A ConWeb Defector?
WorldNetDaily is reporting some very non-conservative things about the war in Iraq. But don't fret -- the rest of the ConWeb is still slavishly following the conservative line.
By Terry Krepel
What? Has WorldNetDaily suddenly become part of the evil liberal media?
One might think that after reading the series of stories it has run over the past couple of weeks that are unusually critical of America's Iraq-related activities, written mostly by Paul Sperry:
A few WND readers are apoplectic over these stories. One letter-writer (WND's letters are not archived and stay posted for only a week) says Sperry is "out of control," and adds: "I believe [he] is undergoing the same process that David Brock underwent when Brock decided that his future would be better served by associating with the left. ... Paul Sperry is situating himself to make the break from the conservative movement. His fate will be the same as Brock's. Nobody likes nor trusts a turncoat."
What's prompting this unusual spasm of journalism -- and journalism that WND and the ConWeb would normally dismiss as liberal carping to boot? Well, WND has these spasms on occasions to try and throw people off the trail of calling them what they are, a conservative news site. But with an editor (Joseph Farah) who now has his own radio talk show (well, more accurately, he has Oliver North's old show) whose guests thus far have included Ann Coulter and Pat Robertson (whose call to pray for the retirement of Supreme Court justices he doesn't like fits right in with Farah's defense of gay-bashing WND author Michael Savage and his own condoning of the murder of alleged adulterers), and a commentary editor (Tom Ambrose) who believes Democrats are "beastly," "blood-sucking," "traitorous" and "socialistic," it's difficult to be anything but.
There's also the commerce aspect. Given the low molecular width of the wall between news and advertising at WND (see the news-slash-promotion for Katherine Harris' WND-published book), all these provocative stories can also be seen as ads for (drum roll, please) Paul Sperry's new book, which, according to the promo copy, "makes the unsettling case that the Bush administration, though engaged in an unavoidable and moral war on terror, also tried simultaneously to secure future energy production in the terrorists' home turf and ended up compromising America's national security interests."
Sperry, though, still has a lot of conservative cred, dredging up the occasional anonymously-sourced story about the Clintons, most recently playing along with the Hillary Clinton book counter-coverage by reporting that a Secret Service agent (anonymous, of course) accused her of throwing a book at an agent -- and most notoriously finding some anonymous veterinarian to accuse the Clintons of mistreating their pets. So we'll see if this sudden urge to offer rounded coverage at WND -- and it is just a phase at this point, despite what Farah says (most recently on July 17) about "watchdog" and "independent" journalism being important -- lasts past the promotion window of Sperry's book.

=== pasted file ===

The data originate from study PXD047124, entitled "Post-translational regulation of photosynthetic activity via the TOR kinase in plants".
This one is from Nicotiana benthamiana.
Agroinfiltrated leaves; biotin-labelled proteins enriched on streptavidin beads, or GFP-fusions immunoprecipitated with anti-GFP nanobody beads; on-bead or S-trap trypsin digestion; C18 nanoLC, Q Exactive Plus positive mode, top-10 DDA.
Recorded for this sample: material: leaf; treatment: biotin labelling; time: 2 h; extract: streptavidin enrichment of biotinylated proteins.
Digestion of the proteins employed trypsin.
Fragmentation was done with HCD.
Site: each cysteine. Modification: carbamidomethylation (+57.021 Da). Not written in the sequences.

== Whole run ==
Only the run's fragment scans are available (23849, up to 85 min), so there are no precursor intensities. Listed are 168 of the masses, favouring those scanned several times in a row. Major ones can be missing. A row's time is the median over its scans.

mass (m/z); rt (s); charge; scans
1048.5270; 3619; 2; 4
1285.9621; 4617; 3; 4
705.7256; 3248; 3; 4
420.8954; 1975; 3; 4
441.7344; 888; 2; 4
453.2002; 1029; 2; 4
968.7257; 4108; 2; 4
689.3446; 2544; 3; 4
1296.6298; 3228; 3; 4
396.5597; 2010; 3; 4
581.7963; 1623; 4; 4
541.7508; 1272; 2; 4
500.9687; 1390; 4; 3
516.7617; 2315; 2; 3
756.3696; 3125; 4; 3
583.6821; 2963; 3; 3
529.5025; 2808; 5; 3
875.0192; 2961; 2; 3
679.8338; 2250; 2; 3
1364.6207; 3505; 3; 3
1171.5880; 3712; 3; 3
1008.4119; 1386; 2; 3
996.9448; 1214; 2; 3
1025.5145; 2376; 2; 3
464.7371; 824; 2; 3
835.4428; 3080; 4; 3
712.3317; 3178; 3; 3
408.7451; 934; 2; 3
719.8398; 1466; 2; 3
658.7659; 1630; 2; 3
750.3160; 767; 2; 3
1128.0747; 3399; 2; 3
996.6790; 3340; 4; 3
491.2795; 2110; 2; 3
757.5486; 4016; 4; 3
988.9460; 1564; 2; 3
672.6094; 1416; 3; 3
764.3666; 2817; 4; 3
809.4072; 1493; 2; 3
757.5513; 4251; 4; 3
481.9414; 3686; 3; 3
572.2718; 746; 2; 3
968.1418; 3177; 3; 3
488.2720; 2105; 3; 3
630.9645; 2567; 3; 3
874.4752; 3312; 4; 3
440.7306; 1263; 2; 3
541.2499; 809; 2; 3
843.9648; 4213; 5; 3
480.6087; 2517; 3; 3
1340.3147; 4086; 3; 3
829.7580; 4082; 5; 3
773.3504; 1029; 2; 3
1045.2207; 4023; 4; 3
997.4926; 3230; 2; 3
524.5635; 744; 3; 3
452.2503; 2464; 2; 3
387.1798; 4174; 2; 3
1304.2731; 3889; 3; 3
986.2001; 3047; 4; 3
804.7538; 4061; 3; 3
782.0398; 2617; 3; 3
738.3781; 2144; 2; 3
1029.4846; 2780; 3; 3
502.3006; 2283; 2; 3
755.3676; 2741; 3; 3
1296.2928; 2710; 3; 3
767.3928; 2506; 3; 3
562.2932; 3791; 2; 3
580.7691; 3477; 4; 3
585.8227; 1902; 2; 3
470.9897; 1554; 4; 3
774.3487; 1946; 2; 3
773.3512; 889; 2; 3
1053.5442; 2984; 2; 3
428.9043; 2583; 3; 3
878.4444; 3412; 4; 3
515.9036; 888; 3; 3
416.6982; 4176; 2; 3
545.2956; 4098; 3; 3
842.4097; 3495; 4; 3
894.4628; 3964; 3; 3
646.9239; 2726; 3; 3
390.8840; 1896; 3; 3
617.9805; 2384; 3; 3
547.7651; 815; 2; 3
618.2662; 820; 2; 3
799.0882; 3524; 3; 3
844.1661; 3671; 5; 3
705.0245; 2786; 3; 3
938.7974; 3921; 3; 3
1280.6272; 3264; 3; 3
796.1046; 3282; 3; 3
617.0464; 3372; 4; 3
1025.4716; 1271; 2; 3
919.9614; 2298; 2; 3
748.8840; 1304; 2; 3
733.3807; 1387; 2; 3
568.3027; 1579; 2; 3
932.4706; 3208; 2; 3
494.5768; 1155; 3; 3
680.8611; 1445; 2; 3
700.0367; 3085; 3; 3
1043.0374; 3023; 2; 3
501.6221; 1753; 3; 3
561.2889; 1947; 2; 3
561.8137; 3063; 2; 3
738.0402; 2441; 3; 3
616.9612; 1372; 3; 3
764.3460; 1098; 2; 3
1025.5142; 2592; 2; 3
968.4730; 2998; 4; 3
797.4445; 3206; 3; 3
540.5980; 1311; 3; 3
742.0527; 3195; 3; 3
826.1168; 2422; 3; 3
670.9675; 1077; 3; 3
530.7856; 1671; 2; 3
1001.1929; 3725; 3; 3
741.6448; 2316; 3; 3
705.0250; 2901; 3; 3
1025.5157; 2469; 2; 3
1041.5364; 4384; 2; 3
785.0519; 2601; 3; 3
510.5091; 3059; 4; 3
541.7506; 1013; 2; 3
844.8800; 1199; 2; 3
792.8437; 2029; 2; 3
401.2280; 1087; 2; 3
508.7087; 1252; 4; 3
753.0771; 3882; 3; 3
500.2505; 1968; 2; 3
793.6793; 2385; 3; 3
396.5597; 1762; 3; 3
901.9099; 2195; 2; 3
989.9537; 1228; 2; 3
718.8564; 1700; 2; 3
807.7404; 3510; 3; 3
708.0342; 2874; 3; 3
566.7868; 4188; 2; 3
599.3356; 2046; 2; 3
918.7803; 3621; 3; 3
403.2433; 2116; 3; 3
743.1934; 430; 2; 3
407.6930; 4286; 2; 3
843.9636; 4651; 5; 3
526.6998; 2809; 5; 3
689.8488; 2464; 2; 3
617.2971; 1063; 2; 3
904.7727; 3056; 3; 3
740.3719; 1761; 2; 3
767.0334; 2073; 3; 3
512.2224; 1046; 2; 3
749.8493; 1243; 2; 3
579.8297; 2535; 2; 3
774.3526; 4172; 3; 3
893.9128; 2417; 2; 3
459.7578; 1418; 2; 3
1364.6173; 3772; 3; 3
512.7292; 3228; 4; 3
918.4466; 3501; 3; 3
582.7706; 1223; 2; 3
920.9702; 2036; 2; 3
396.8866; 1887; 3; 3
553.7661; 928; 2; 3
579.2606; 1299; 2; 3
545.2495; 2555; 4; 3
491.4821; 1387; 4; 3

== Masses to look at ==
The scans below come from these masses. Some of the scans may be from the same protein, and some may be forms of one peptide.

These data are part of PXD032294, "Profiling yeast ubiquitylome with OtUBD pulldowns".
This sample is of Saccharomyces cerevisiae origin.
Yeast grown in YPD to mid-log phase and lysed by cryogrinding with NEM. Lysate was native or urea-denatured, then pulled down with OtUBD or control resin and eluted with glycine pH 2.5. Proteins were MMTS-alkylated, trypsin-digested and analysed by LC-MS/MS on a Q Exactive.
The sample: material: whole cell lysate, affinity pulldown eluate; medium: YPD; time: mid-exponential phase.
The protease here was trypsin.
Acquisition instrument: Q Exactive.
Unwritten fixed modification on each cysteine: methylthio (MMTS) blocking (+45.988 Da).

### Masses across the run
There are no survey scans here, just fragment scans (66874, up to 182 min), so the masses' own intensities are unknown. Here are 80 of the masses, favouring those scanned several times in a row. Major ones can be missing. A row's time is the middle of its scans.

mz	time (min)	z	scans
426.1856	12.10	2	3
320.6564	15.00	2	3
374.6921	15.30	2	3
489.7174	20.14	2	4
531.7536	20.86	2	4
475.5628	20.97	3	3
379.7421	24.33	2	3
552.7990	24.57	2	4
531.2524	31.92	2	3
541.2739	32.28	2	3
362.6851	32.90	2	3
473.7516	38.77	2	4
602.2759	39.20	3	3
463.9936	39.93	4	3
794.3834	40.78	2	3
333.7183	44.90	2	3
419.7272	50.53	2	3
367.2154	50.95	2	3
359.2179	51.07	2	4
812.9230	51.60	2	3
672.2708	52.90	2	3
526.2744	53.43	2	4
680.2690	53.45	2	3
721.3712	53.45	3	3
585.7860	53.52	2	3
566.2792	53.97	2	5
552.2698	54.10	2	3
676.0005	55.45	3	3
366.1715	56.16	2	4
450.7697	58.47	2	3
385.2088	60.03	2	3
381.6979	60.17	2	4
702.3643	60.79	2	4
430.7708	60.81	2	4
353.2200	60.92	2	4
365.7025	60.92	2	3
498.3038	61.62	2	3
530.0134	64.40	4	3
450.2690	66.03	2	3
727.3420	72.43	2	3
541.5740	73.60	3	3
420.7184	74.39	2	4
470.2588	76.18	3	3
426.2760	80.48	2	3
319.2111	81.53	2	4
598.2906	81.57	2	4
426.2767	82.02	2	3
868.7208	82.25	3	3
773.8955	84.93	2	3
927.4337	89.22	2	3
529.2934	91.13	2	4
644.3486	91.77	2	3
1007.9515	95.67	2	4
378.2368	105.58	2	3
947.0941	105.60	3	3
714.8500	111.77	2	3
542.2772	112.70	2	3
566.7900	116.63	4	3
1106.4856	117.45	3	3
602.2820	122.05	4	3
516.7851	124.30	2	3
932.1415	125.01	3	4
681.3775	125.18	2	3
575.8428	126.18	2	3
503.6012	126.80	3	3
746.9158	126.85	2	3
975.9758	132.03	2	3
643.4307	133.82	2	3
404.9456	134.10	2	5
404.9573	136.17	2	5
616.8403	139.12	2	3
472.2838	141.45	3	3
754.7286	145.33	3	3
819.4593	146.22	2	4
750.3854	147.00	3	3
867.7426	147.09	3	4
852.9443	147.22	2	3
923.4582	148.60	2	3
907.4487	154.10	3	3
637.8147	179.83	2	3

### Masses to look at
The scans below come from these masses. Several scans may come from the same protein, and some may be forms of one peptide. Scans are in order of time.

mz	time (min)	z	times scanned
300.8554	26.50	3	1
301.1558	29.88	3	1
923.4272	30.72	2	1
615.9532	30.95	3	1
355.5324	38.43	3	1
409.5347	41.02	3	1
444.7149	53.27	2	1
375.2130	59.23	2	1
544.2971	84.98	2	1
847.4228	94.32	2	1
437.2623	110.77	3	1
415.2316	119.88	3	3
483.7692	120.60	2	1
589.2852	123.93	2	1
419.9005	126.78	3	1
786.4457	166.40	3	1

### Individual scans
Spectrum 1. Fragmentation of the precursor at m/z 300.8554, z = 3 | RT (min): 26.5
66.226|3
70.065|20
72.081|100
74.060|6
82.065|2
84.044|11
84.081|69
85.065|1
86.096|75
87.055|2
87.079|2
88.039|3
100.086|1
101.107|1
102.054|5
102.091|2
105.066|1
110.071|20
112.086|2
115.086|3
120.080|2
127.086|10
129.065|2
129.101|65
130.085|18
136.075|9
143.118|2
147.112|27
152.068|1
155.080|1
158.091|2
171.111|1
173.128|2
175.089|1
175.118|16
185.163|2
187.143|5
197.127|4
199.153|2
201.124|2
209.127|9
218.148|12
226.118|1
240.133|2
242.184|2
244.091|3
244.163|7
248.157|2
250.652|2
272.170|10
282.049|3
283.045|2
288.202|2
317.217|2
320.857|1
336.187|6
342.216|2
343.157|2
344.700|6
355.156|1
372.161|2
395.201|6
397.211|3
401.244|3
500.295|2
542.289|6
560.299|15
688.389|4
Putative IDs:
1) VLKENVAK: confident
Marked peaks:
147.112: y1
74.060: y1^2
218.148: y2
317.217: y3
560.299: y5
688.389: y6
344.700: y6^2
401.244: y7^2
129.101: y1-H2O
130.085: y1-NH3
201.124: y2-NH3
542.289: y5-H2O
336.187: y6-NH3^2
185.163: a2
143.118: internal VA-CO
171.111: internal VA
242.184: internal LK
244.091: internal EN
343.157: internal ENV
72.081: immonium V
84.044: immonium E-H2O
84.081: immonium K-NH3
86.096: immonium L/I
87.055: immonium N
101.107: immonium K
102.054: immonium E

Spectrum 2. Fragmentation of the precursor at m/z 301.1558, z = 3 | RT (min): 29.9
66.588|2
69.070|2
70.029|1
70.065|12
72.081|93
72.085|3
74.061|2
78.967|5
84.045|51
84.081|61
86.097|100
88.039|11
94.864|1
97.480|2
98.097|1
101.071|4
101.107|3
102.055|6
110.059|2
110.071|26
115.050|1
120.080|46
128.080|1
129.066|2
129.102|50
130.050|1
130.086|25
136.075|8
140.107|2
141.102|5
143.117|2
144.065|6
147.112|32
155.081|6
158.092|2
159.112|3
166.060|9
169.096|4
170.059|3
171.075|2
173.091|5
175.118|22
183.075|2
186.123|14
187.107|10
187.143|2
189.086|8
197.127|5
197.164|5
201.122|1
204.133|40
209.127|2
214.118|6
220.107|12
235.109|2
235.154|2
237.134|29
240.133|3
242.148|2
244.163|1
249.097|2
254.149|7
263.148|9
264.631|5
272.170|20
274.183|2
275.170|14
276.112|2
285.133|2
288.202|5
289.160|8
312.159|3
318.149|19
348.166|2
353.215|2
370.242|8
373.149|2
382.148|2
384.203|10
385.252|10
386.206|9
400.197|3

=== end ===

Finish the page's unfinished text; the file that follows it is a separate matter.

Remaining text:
But ConWeb fans shouldn't fret -- CNSNews.com and NewsMax are still toeing the conservative line. CNS leads a July 15 story with an unchallenged rewritten press release from the conservative Center for Security Policy (which writer Susan Jones describes merely as "dedicate(d) to promoting international peace through American strength") alleging that "Scurrilous attacks on George W. Bush's case for war may gratify his partisan foes even as they make Saddam Hussein's day."
And at NewsMax, editor Christopher Ruddy blames "the Democrats and the big media" for "fighting a war against President Bush." He even trots out the conservative-friendly but unreliable poll claiming that "89 percent of the Washington press corps said they voted for Bill Clinton" and tsk-tsked: "Clearly, the left-wing media will do anything to elect a Democrat in 2004."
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Speaking of the WND's blending of news and promotion: Several favorite WND themes came together in a July 21 story written by that unencumbered-by-balance reporter, Jon Dougherty. He reports on a new poll by WND's favorite pollster, Scott Rasmussen, claiming that "less than half of Americans believe the New York Times, still considered the so-called 'newspaper of record' by many establishment media organizations, is a reliable purveyor of truth." The only two people Dougherty quotes in regard to the poll, which also found that "nearly three-fourths of Americans (72 percent) believe Fox News Channel to be a credible media source" (CNN was rated credible by 66 percent). are Rasmussen himself and Bob Kohn, who just happens to the author of a Times-bashing book WND is publishing. (Dougherty doesn't bother to note the WND connection to Kohn's book.)
Kohn wrote a July 12 WND commentary that is presumably a summary of his book. The funny thing is, many of the things he accuses the Times of doing -- "headlines that skew the facts," "lead sentences that slant the story," "the omission and distortion of facts in the guise of news," "the blatant use of the front page to influence public opinion," "the passing off of editorial opinions under the guise of 'straight' news articles" -- are all things WND has done.
We'd ask where Kohn's outrage is about that, but then we remembered that whole biting-the-hand-that-feeds thing. He's getting paid to beat up on the Times, not apply those very same standards to his own publisher.